Private or Public Enforcement of the UCP Directive? Sanctions and Remedies to Prevent Unfair Commercial Practices
According to the principle of national procedural autonomy, in the absence of any relevant Union rules, enforcement of EU law is a matter for the Member States. But how does this comply with the full harmonization approach of Directive 2005/29/EC on unfair commercial practices in the Internal Market (hereinafter: UCP Directive)? The UCP Directive is intended to fully harmonize the rules for the fight against unfair commercial practices in order to contribute to the proper functioning of the internal market and to achieve a high level of consumer protection. To ensure full effectiveness of the UCP Directive it is essential to establish a level playing field of effective enforcement in the European Union by discouraging unfair commercial practices. Uneven or incomplete enforcement of the national provisions adopted in application of the UCP Directive would not only reduce the overall benefits of the harmonized substantive law and affect the interests of the citizens or enterprises concerned but also jeopardize the mutual confidence which underlies the whole internal market structure.
The debate over the most effective way to enforce the UCP Directive often reveals a division into private versus public enforcement. This concerns first and foremost the question who should be the actor initiating enforcement of the UCP Directive. Public enforcement in this context means enforcement by national authorities or the European Commission on their own motion or based on complaints of citizens or businesses. Public authorities can impose administrative or criminal sanctions. Private enforcement means application of the law based on the UCP Directive in civil disputes before national courts, for example in actions for injunctive relief or for damages to those who have suffered a loss caused by an infringement of the rules based on the UCP Directive. Private enforcement can be pursued by way of individual or collective redress: natural or legal persons initiate distinct legal proceedings to enforce their rights or a group of persons respectively a private entity may claim damages.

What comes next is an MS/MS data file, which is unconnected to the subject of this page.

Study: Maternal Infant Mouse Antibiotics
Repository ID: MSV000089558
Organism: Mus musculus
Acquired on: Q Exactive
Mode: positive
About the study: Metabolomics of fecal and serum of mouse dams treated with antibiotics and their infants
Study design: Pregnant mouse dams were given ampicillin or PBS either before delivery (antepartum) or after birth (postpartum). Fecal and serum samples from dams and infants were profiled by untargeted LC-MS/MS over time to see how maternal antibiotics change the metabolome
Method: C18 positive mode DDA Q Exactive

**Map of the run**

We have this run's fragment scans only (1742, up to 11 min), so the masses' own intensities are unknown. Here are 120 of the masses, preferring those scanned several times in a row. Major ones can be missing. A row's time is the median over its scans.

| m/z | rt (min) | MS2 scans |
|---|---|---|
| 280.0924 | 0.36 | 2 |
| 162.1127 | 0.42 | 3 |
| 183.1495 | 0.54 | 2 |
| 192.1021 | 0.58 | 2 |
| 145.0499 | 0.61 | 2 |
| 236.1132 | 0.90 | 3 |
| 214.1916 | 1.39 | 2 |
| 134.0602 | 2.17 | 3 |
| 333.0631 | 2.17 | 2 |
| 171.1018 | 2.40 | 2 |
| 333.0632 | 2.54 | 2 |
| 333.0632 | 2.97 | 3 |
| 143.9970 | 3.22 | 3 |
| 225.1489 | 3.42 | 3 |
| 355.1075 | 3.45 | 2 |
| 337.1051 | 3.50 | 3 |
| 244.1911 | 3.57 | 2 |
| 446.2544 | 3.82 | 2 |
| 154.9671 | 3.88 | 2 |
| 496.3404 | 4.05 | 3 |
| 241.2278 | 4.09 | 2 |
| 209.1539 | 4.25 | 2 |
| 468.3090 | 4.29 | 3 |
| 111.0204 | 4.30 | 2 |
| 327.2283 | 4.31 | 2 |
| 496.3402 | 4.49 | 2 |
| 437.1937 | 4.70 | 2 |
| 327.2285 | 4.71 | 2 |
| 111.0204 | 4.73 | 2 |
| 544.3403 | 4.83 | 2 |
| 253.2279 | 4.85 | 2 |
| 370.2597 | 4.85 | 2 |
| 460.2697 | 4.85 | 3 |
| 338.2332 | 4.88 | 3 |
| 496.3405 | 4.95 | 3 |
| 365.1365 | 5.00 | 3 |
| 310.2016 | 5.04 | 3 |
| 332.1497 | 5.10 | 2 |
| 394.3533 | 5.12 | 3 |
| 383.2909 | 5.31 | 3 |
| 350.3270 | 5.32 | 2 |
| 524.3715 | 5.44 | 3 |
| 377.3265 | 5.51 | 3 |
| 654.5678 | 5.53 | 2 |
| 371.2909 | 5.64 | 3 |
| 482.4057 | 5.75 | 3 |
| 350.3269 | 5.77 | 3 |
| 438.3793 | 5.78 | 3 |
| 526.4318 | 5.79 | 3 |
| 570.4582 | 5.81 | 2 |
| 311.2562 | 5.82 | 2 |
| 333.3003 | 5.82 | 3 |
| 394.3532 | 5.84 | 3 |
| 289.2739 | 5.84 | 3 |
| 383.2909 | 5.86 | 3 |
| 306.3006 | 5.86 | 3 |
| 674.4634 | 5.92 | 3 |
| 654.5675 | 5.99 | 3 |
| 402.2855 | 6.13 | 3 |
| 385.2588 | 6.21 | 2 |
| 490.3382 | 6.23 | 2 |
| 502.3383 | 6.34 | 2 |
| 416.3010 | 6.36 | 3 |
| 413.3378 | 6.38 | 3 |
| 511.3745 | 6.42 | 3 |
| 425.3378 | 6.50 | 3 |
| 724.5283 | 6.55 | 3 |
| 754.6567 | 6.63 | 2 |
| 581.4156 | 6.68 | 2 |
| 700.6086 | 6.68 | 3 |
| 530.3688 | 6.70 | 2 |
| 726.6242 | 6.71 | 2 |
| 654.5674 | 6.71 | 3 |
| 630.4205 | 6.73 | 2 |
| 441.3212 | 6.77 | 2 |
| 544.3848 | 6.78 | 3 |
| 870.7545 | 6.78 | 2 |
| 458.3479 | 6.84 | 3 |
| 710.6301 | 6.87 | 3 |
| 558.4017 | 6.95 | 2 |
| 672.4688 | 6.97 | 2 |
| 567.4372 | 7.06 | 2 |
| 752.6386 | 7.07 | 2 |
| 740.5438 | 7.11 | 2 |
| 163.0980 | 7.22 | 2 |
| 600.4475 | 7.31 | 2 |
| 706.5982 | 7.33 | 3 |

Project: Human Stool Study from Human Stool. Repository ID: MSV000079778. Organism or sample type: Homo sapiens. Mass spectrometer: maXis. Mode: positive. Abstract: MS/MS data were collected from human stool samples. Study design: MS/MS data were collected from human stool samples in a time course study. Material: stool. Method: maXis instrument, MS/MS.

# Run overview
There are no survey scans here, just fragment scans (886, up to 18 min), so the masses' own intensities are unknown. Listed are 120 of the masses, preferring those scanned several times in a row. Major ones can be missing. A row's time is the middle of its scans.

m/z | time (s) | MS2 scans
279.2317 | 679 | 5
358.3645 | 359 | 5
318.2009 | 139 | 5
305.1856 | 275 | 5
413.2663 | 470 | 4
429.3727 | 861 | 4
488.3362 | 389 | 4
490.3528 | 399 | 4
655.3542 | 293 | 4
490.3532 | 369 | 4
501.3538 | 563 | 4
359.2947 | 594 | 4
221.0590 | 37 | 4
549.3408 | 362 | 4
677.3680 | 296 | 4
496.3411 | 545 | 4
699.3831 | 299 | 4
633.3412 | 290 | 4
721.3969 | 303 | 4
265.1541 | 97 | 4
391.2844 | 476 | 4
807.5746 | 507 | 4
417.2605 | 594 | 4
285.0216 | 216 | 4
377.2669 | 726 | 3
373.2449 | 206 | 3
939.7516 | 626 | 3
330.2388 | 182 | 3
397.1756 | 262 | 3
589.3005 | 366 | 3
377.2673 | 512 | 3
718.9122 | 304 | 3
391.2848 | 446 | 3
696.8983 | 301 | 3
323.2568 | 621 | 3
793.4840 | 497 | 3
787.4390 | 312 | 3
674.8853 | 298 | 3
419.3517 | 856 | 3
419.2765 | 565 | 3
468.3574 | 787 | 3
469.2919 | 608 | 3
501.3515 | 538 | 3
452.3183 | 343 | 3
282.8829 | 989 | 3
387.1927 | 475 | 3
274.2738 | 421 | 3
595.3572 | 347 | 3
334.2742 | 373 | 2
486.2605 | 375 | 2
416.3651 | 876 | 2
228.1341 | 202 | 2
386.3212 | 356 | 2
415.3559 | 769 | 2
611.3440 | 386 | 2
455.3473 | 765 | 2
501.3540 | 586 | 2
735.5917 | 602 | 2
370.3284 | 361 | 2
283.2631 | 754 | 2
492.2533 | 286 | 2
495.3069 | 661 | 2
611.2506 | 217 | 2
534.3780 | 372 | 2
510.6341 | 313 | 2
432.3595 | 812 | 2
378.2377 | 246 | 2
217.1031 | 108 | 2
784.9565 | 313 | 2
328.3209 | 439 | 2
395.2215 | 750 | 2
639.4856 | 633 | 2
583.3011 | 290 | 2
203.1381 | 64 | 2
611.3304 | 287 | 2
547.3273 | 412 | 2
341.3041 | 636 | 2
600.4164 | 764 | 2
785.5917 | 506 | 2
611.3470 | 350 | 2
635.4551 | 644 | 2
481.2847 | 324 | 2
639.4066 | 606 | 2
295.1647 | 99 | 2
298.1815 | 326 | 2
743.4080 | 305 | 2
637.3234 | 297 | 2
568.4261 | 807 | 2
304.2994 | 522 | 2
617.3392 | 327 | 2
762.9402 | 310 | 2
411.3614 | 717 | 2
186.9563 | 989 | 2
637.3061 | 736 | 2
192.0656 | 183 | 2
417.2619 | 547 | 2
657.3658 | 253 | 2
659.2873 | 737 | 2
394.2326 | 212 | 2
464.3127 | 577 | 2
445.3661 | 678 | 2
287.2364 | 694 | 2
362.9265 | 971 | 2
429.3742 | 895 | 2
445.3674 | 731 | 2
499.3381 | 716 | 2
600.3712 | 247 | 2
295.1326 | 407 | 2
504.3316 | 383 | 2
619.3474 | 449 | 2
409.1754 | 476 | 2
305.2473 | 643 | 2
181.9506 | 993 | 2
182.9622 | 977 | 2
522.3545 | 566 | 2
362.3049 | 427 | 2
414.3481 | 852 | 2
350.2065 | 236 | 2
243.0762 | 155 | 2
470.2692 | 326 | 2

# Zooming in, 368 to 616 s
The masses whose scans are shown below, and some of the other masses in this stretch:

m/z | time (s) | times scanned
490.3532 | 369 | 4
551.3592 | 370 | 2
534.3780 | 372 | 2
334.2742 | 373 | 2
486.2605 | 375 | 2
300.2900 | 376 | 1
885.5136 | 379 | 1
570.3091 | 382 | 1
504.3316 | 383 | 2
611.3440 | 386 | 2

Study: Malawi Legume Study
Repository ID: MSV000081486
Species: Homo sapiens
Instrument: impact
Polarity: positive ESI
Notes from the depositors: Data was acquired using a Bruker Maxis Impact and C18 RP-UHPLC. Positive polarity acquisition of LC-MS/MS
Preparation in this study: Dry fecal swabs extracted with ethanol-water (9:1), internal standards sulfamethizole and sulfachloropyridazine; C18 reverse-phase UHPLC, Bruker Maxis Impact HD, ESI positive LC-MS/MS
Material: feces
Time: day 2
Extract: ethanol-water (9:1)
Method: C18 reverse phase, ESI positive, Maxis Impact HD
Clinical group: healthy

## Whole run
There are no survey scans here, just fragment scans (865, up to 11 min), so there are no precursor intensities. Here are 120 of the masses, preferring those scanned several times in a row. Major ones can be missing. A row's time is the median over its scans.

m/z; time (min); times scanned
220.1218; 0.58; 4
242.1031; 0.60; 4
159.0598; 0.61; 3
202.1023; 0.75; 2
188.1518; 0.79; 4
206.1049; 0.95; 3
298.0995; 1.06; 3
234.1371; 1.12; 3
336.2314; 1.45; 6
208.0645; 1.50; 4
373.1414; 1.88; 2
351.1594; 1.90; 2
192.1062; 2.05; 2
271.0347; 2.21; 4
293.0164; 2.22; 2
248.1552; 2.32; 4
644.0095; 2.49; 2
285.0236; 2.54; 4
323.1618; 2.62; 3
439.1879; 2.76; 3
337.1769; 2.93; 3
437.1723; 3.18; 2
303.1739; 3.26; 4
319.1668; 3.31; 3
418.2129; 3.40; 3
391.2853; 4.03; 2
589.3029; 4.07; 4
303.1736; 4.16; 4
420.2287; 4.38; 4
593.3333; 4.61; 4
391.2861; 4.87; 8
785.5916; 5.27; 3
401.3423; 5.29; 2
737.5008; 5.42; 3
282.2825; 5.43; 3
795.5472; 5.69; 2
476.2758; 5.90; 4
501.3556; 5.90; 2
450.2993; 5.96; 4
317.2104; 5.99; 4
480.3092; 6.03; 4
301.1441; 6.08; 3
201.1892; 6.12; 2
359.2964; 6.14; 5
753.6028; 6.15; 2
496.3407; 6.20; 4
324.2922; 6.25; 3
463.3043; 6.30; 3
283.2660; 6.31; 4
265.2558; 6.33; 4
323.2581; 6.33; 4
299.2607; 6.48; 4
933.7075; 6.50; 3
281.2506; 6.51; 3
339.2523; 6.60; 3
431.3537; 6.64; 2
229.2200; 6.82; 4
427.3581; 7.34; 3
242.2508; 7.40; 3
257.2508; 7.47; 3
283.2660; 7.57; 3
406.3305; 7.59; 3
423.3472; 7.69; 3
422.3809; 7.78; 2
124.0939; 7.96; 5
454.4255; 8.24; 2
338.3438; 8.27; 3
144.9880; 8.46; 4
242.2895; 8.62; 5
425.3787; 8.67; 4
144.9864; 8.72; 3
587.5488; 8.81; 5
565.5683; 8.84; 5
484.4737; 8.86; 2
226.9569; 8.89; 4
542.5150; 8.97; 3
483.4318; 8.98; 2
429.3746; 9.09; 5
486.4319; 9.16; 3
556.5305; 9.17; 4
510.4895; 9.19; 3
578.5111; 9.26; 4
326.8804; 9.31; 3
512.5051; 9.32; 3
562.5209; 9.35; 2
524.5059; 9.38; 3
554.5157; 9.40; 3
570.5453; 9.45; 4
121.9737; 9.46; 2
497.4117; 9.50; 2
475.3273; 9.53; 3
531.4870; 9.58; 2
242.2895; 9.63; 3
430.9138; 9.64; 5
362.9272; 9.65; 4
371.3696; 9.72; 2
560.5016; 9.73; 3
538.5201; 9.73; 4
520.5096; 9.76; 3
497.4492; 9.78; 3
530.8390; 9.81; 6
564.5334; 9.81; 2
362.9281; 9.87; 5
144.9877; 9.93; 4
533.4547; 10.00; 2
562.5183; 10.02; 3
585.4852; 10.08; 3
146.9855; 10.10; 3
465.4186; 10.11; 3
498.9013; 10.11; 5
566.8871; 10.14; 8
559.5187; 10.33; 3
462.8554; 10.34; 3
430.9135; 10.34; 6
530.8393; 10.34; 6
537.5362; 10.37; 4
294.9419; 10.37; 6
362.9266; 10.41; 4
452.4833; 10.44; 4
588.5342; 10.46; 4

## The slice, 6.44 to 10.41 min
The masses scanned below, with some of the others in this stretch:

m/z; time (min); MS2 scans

With regard to unfair commercial practices there is no centralized enforcement at the EU level as, for instance, in competition law under Regulation 1/2003. The different Member States have employed various strategies in their enforcement policies. Some Member States - including Germany and Austria - essentially rely on private enforcement or partially complement it - as is the case in Sweden and Denmark - with administrative enforcement. On the other hand, Great Britain relies mainly on enforcement through administrative authorities which are able to implement administrative sanctions. Administrative enforcement is complemented by self-regulation. There is no private right of action against traders by businesses or consumers. Lastly, France is operating a third model which is based on a combined system: rules regarding fair commercial practices are enforced mainly by public authorities using administrative and criminal sanctions. Moreover consumers may bring a case before a civil or criminal court to claim damages, including through collective redress. In EU law, due to limited resources of public authorities, the issue of strengthening private enforcement mechanisms has been increasingly brought on the agenda. Since the seminal decision of the ECJ in Courage there has been a comprehensive discussion on the merits and risks of private enforcement of European competition law. Moreover, private enforcement has traditionally been a mainstay in the US enforcement system.